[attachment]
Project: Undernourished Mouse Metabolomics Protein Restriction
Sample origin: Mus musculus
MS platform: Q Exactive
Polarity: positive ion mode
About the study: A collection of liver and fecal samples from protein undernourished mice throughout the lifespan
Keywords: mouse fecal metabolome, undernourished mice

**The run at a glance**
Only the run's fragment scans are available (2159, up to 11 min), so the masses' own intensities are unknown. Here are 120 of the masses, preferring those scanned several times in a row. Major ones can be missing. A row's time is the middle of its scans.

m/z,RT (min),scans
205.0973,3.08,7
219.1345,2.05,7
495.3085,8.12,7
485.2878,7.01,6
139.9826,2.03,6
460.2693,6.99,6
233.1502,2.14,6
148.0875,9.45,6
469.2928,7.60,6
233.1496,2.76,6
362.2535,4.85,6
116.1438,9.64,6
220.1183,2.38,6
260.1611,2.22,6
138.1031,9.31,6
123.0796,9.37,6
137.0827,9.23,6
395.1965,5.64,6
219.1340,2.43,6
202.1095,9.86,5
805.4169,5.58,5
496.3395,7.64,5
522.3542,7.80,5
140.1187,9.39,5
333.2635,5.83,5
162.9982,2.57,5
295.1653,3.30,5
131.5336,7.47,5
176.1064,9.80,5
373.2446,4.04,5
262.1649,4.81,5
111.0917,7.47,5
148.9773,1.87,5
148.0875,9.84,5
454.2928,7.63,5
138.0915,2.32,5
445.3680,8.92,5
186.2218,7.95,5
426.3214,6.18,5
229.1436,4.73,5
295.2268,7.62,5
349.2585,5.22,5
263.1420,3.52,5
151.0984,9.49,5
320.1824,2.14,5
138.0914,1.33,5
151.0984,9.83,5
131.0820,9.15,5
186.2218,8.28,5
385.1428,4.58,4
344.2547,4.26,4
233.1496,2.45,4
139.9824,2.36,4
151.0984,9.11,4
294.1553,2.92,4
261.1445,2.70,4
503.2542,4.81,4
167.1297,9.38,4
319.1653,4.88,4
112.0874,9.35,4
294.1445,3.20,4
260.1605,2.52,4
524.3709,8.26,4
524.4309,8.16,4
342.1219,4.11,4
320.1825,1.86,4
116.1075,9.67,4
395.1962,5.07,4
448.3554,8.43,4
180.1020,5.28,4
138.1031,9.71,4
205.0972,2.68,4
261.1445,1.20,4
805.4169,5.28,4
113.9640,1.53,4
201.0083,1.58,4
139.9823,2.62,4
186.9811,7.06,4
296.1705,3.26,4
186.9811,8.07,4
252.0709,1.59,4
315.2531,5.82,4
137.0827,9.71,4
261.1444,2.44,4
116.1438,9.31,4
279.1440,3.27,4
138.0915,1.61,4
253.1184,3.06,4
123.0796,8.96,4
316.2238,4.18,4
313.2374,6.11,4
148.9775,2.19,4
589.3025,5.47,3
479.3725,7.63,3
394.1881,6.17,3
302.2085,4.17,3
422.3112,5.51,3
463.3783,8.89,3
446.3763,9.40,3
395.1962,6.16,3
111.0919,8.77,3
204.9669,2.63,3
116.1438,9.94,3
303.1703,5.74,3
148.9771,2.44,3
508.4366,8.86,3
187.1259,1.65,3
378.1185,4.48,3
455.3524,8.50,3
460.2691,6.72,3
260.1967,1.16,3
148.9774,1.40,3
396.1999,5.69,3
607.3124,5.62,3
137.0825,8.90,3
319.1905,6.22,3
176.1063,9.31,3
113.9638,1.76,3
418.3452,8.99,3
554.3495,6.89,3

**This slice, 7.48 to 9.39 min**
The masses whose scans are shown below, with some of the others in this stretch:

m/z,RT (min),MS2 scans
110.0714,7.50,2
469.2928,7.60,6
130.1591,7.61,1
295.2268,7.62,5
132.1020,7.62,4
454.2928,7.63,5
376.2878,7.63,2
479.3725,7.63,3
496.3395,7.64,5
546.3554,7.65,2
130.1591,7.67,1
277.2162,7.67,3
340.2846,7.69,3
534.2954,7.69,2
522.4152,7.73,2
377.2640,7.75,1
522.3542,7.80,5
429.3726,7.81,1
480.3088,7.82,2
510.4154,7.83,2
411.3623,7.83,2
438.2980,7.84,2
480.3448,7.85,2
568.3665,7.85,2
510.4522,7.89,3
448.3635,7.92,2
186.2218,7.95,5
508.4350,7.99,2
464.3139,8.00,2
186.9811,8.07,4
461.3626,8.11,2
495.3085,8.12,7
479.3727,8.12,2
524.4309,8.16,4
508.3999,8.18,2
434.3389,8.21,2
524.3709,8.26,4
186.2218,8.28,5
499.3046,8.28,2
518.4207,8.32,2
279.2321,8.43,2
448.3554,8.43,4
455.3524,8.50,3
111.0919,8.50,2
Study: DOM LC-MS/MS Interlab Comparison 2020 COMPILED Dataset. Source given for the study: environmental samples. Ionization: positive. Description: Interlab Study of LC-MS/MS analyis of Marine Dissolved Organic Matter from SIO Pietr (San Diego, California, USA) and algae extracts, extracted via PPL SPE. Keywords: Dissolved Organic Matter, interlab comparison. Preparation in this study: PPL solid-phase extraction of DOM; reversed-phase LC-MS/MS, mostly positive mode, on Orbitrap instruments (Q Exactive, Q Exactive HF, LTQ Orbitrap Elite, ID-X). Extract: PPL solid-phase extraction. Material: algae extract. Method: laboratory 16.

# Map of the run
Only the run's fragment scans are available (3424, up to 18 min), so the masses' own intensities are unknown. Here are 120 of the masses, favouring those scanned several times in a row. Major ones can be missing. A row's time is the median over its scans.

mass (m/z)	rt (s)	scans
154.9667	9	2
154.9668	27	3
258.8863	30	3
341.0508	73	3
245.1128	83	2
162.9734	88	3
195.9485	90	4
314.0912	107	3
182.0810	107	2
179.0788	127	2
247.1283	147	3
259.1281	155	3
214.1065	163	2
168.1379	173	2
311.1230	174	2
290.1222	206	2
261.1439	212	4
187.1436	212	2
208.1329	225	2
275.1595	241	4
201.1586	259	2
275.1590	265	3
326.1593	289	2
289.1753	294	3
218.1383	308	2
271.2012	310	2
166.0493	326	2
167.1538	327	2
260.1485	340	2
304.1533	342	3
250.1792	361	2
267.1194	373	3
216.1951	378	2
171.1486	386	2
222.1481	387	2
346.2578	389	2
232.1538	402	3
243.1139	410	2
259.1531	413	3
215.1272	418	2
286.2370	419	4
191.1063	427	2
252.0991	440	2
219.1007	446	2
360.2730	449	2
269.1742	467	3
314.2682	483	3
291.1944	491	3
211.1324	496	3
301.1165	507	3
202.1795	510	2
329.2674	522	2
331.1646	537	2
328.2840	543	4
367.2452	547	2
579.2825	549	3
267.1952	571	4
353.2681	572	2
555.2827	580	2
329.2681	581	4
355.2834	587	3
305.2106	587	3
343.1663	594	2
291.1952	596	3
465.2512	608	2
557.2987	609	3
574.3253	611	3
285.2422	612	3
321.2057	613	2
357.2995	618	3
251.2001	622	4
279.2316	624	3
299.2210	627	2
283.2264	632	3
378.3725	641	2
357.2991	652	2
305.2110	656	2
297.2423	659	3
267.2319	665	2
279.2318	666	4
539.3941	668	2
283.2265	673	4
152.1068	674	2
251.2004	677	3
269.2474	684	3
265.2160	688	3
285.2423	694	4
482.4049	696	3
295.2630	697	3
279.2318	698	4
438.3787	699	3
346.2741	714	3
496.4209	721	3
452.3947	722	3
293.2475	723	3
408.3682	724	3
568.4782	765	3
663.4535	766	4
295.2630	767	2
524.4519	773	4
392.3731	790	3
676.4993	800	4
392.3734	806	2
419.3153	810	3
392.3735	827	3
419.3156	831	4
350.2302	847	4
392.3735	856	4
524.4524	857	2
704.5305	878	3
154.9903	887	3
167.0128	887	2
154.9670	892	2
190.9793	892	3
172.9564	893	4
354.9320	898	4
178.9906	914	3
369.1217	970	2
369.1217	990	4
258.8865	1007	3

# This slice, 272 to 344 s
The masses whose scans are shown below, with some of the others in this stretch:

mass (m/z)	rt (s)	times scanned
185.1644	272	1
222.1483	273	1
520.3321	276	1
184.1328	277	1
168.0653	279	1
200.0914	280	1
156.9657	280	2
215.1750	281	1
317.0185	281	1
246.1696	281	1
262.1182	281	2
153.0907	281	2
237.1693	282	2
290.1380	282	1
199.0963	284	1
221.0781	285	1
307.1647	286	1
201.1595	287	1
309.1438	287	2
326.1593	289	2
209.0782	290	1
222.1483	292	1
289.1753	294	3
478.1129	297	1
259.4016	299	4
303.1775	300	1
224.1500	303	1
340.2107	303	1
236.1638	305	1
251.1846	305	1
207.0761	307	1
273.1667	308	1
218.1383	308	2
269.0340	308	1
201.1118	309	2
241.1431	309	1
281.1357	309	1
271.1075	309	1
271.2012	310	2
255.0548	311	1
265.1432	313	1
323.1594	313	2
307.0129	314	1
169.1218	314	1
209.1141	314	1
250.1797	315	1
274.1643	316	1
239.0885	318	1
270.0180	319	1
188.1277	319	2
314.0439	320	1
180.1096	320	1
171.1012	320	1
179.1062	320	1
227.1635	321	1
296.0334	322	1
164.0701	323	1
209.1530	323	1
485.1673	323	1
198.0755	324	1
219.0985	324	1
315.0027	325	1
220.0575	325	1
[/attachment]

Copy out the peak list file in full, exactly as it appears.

Project: Undernourished Mouse Metabolomics Protein Restriction
Sample origin: Mus musculus
MS platform: Q Exactive
Polarity: positive ion mode
About the study: A collection of liver and fecal samples from protein undernourished mice throughout the lifespan
Keywords: mouse fecal metabolome, undernourished mice

**The run at a glance**
Only the run's fragment scans are available (2159, up to 11 min), so the masses' own intensities are unknown. Here are 120 of the masses, preferring those scanned several times in a row. Major ones can be missing. A row's time is the middle of its scans.

m/z,RT (min),scans
205.0973,3.08,7
219.1345,2.05,7
495.3085,8.12,7
485.2878,7.01,6
139.9826,2.03,6
460.2693,6.99,6
233.1502,2.14,6
148.0875,9.45,6
469.2928,7.60,6
233.1496,2.76,6
362.2535,4.85,6
116.1438,9.64,6
220.1183,2.38,6
260.1611,2.22,6
138.1031,9.31,6
123.0796,9.37,6
137.0827,9.23,6
395.1965,5.64,6
219.1340,2.43,6
202.1095,9.86,5
805.4169,5.58,5
496.3395,7.64,5
522.3542,7.80,5
140.1187,9.39,5
333.2635,5.83,5
162.9982,2.57,5
295.1653,3.30,5
131.5336,7.47,5
176.1064,9.80,5
373.2446,4.04,5
262.1649,4.81,5
111.0917,7.47,5
148.9773,1.87,5
148.0875,9.84,5
454.2928,7.63,5
138.0915,2.32,5
445.3680,8.92,5
186.2218,7.95,5
426.3214,6.18,5
229.1436,4.73,5
295.2268,7.62,5
349.2585,5.22,5
263.1420,3.52,5
151.0984,9.49,5
320.1824,2.14,5
138.0914,1.33,5
151.0984,9.83,5
131.0820,9.15,5
186.2218,8.28,5
385.1428,4.58,4
344.2547,4.26,4
233.1496,2.45,4
139.9824,2.36,4
151.0984,9.11,4
294.1553,2.92,4
261.1445,2.70,4
503.2542,4.81,4
167.1297,9.38,4
319.1653,4.88,4
112.0874,9.35,4
294.1445,3.20,4
260.1605,2.52,4
524.3709,8.26,4
524.4309,8.16,4
342.1219,4.11,4
320.1825,1.86,4
116.1075,9.67,4
395.1962,5.07,4
448.3554,8.43,4
180.1020,5.28,4
138.1031,9.71,4
205.0972,2.68,4
261.1445,1.20,4
805.4169,5.28,4
113.9640,1.53,4
201.0083,1.58,4
139.9823,2.62,4
186.9811,7.06,4
296.1705,3.26,4
186.9811,8.07,4
252.0709,1.59,4
315.2531,5.82,4
137.0827,9.71,4
261.1444,2.44,4
116.1438,9.31,4
279.1440,3.27,4
138.0915,1.61,4
253.1184,3.06,4
123.0796,8.96,4
316.2238,4.18,4
313.2374,6.11,4
148.9775,2.19,4
589.3025,5.47,3
479.3725,7.63,3
394.1881,6.17,3
302.2085,4.17,3
422.3112,5.51,3
463.3783,8.89,3
446.3763,9.40,3
395.1962,6.16,3
111.0919,8.77,3
204.9669,2.63,3
116.1438,9.94,3
303.1703,5.74,3
148.9771,2.44,3
508.4366,8.86,3
187.1259,1.65,3
378.1185,4.48,3
455.3524,8.50,3
460.2691,6.72,3
260.1967,1.16,3
148.9774,1.40,3
396.1999,5.69,3
607.3124,5.62,3
137.0825,8.90,3
319.1905,6.22,3
176.1063,9.31,3
113.9638,1.76,3
418.3452,8.99,3
554.3495,6.89,3

**This slice, 7.48 to 9.39 min**
The masses whose scans are shown below, with some of the others in this stretch:

m/z,RT (min),MS2 scans
110.0714,7.50,2
469.2928,7.60,6
130.1591,7.61,1
295.2268,7.62,5
132.1020,7.62,4
454.2928,7.63,5
376.2878,7.63,2
479.3725,7.63,3
496.3395,7.64,5
546.3554,7.65,2
130.1591,7.67,1
277.2162,7.67,3
340.2846,7.69,3
534.2954,7.69,2
522.4152,7.73,2
377.2640,7.75,1
522.3542,7.80,5
429.3726,7.81,1
480.3088,7.82,2
510.4154,7.83,2
411.3623,7.83,2
438.2980,7.84,2
480.3448,7.85,2
568.3665,7.85,2
510.4522,7.89,3
448.3635,7.92,2
186.2218,7.95,5
508.4350,7.99,2
464.3139,8.00,2
186.9811,8.07,4
461.3626,8.11,2
495.3085,8.12,7
479.3727,8.12,2
524.4309,8.16,4
508.3999,8.18,2
434.3389,8.21,2
524.3709,8.26,4
186.2218,8.28,5
499.3046,8.28,2
518.4207,8.32,2
279.2321,8.43,2
448.3554,8.43,4
455.3524,8.50,3
111.0919,8.50,2
Study: DOM LC-MS/MS Interlab Comparison 2020 COMPILED Dataset. Source given for the study: environmental samples. Ionization: positive. Description: Interlab Study of LC-MS/MS analyis of Marine Dissolved Organic Matter from SIO Pietr (San Diego, California, USA) and algae extracts, extracted via PPL SPE. Keywords: Dissolved Organic Matter, interlab comparison. Preparation in this study: PPL solid-phase extraction of DOM; reversed-phase LC-MS/MS, mostly positive mode, on Orbitrap instruments (Q Exactive, Q Exactive HF, LTQ Orbitrap Elite, ID-X). Extract: PPL solid-phase extraction. Material: algae extract. Method: laboratory 16.

# Map of the run
Only the run's fragment scans are available (3424, up to 18 min), so the masses' own intensities are unknown. Here are 120 of the masses, favouring those scanned several times in a row. Major ones can be missing. A row's time is the median over its scans.

mass (m/z)	rt (s)	scans
154.9667	9	2
154.9668	27	3
258.8863	30	3
341.0508	73	3
245.1128	83	2
162.9734	88	3
195.9485	90	4
314.0912	107	3
182.0810	107	2
179.0788	127	2
247.1283	147	3
259.1281	155	3
214.1065	163	2
168.1379	173	2
311.1230	174	2
290.1222	206	2
261.1439	212	4
187.1436	212	2
208.1329	225	2
275.1595	241	4
201.1586	259	2
275.1590	265	3
326.1593	289	2
289.1753	294	3
218.1383	308	2
271.2012	310	2
166.0493	326	2
167.1538	327	2
260.1485	340	2
304.1533	342	3
250.1792	361	2
267.1194	373	3
216.1951	378	2
171.1486	386	2
222.1481	387	2
346.2578	389	2
232.1538	402	3
243.1139	410	2
259.1531	413	3
215.1272	418	2
286.2370	419	4
191.1063	427	2
252.0991	440	2
219.1007	446	2
360.2730	449	2
269.1742	467	3
314.2682	483	3
291.1944	491	3
211.1324	496	3
301.1165	507	3
202.1795	510	2
329.2674	522	2
331.1646	537	2
328.2840	543	4
367.2452	547	2
579.2825	549	3
267.1952	571	4
353.2681	572	2
555.2827	580	2
329.2681	581	4
355.2834	587	3
305.2106	587	3
343.1663	594	2
291.1952	596	3
465.2512	608	2
557.2987	609	3
574.3253	611	3
285.2422	612	3
321.2057	613	2
357.2995	618	3
251.2001	622	4
279.2316	624	3
299.2210	627	2
283.2264	632	3
378.3725	641	2
357.2991	652	2
305.2110	656	2
297.2423	659	3
267.2319	665	2
279.2318	666	4
539.3941	668	2
283.2265	673	4
152.1068	674	2
251.2004	677	3
269.2474	684	3
265.2160	688	3
285.2423	694	4
482.4049	696	3
295.2630	697	3
279.2318	698	4
438.3787	699	3
346.2741	714	3
496.4209	721	3
452.3947	722	3
293.2475	723	3
408.3682	724	3
568.4782	765	3
663.4535	766	4
295.2630	767	2
524.4519	773	4
392.3731	790	3
676.4993	800	4
392.3734	806	2
419.3153	810	3
392.3735	827	3
419.3156	831	4
350.2302	847	4
392.3735	856	4
524.4524	857	2
704.5305	878	3
154.9903	887	3
167.0128	887	2
154.9670	892	2
190.9793	892	3
172.9564	893	4
354.9320	898	4
178.9906	914	3
369.1217	970	2
369.1217	990	4
258.8865	1007	3

# This slice, 272 to 344 s
The masses whose scans are shown below, with some of the others in this stretch:

mass (m/z)	rt (s)	times scanned
185.1644	272	1
222.1483	273	1
520.3321	276	1
184.1328	277	1
168.0653	279	1
200.0914	280	1
156.9657	280	2
215.1750	281	1
317.0185	281	1
246.1696	281	1
262.1182	281	2
153.0907	281	2
237.1693	282	2
290.1380	282	1
199.0963	284	1
221.0781	285	1
307.1647	286	1
201.1595	287	1
309.1438	287	2
326.1593	289	2
209.0782	290	1
222.1483	292	1
289.1753	294	3
478.1129	297	1
259.4016	299	4
303.1775	300	1
224.1500	303	1
340.2107	303	1
236.1638	305	1
251.1846	305	1
207.0761	307	1
273.1667	308	1
218.1383	308	2
269.0340	308	1
201.1118	309	2
241.1431	309	1
281.1357	309	1
271.1075	309	1
271.2012	310	2
255.0548	311	1
265.1432	313	1
323.1594	313	2
307.0129	314	1
169.1218	314	1
209.1141	314	1
250.1797	315	1
274.1643	316	1
239.0885	318	1
270.0180	319	1
188.1277	319	2
314.0439	320	1
180.1096	320	1
171.1012	320	1
179.1062	320	1
227.1635	321	1
296.0334	322	1
164.0701	323	1
209.1530	323	1
485.1673	323	1
198.0755	324	1
219.0985	324	1
315.0027	325	1
220.0575	325	1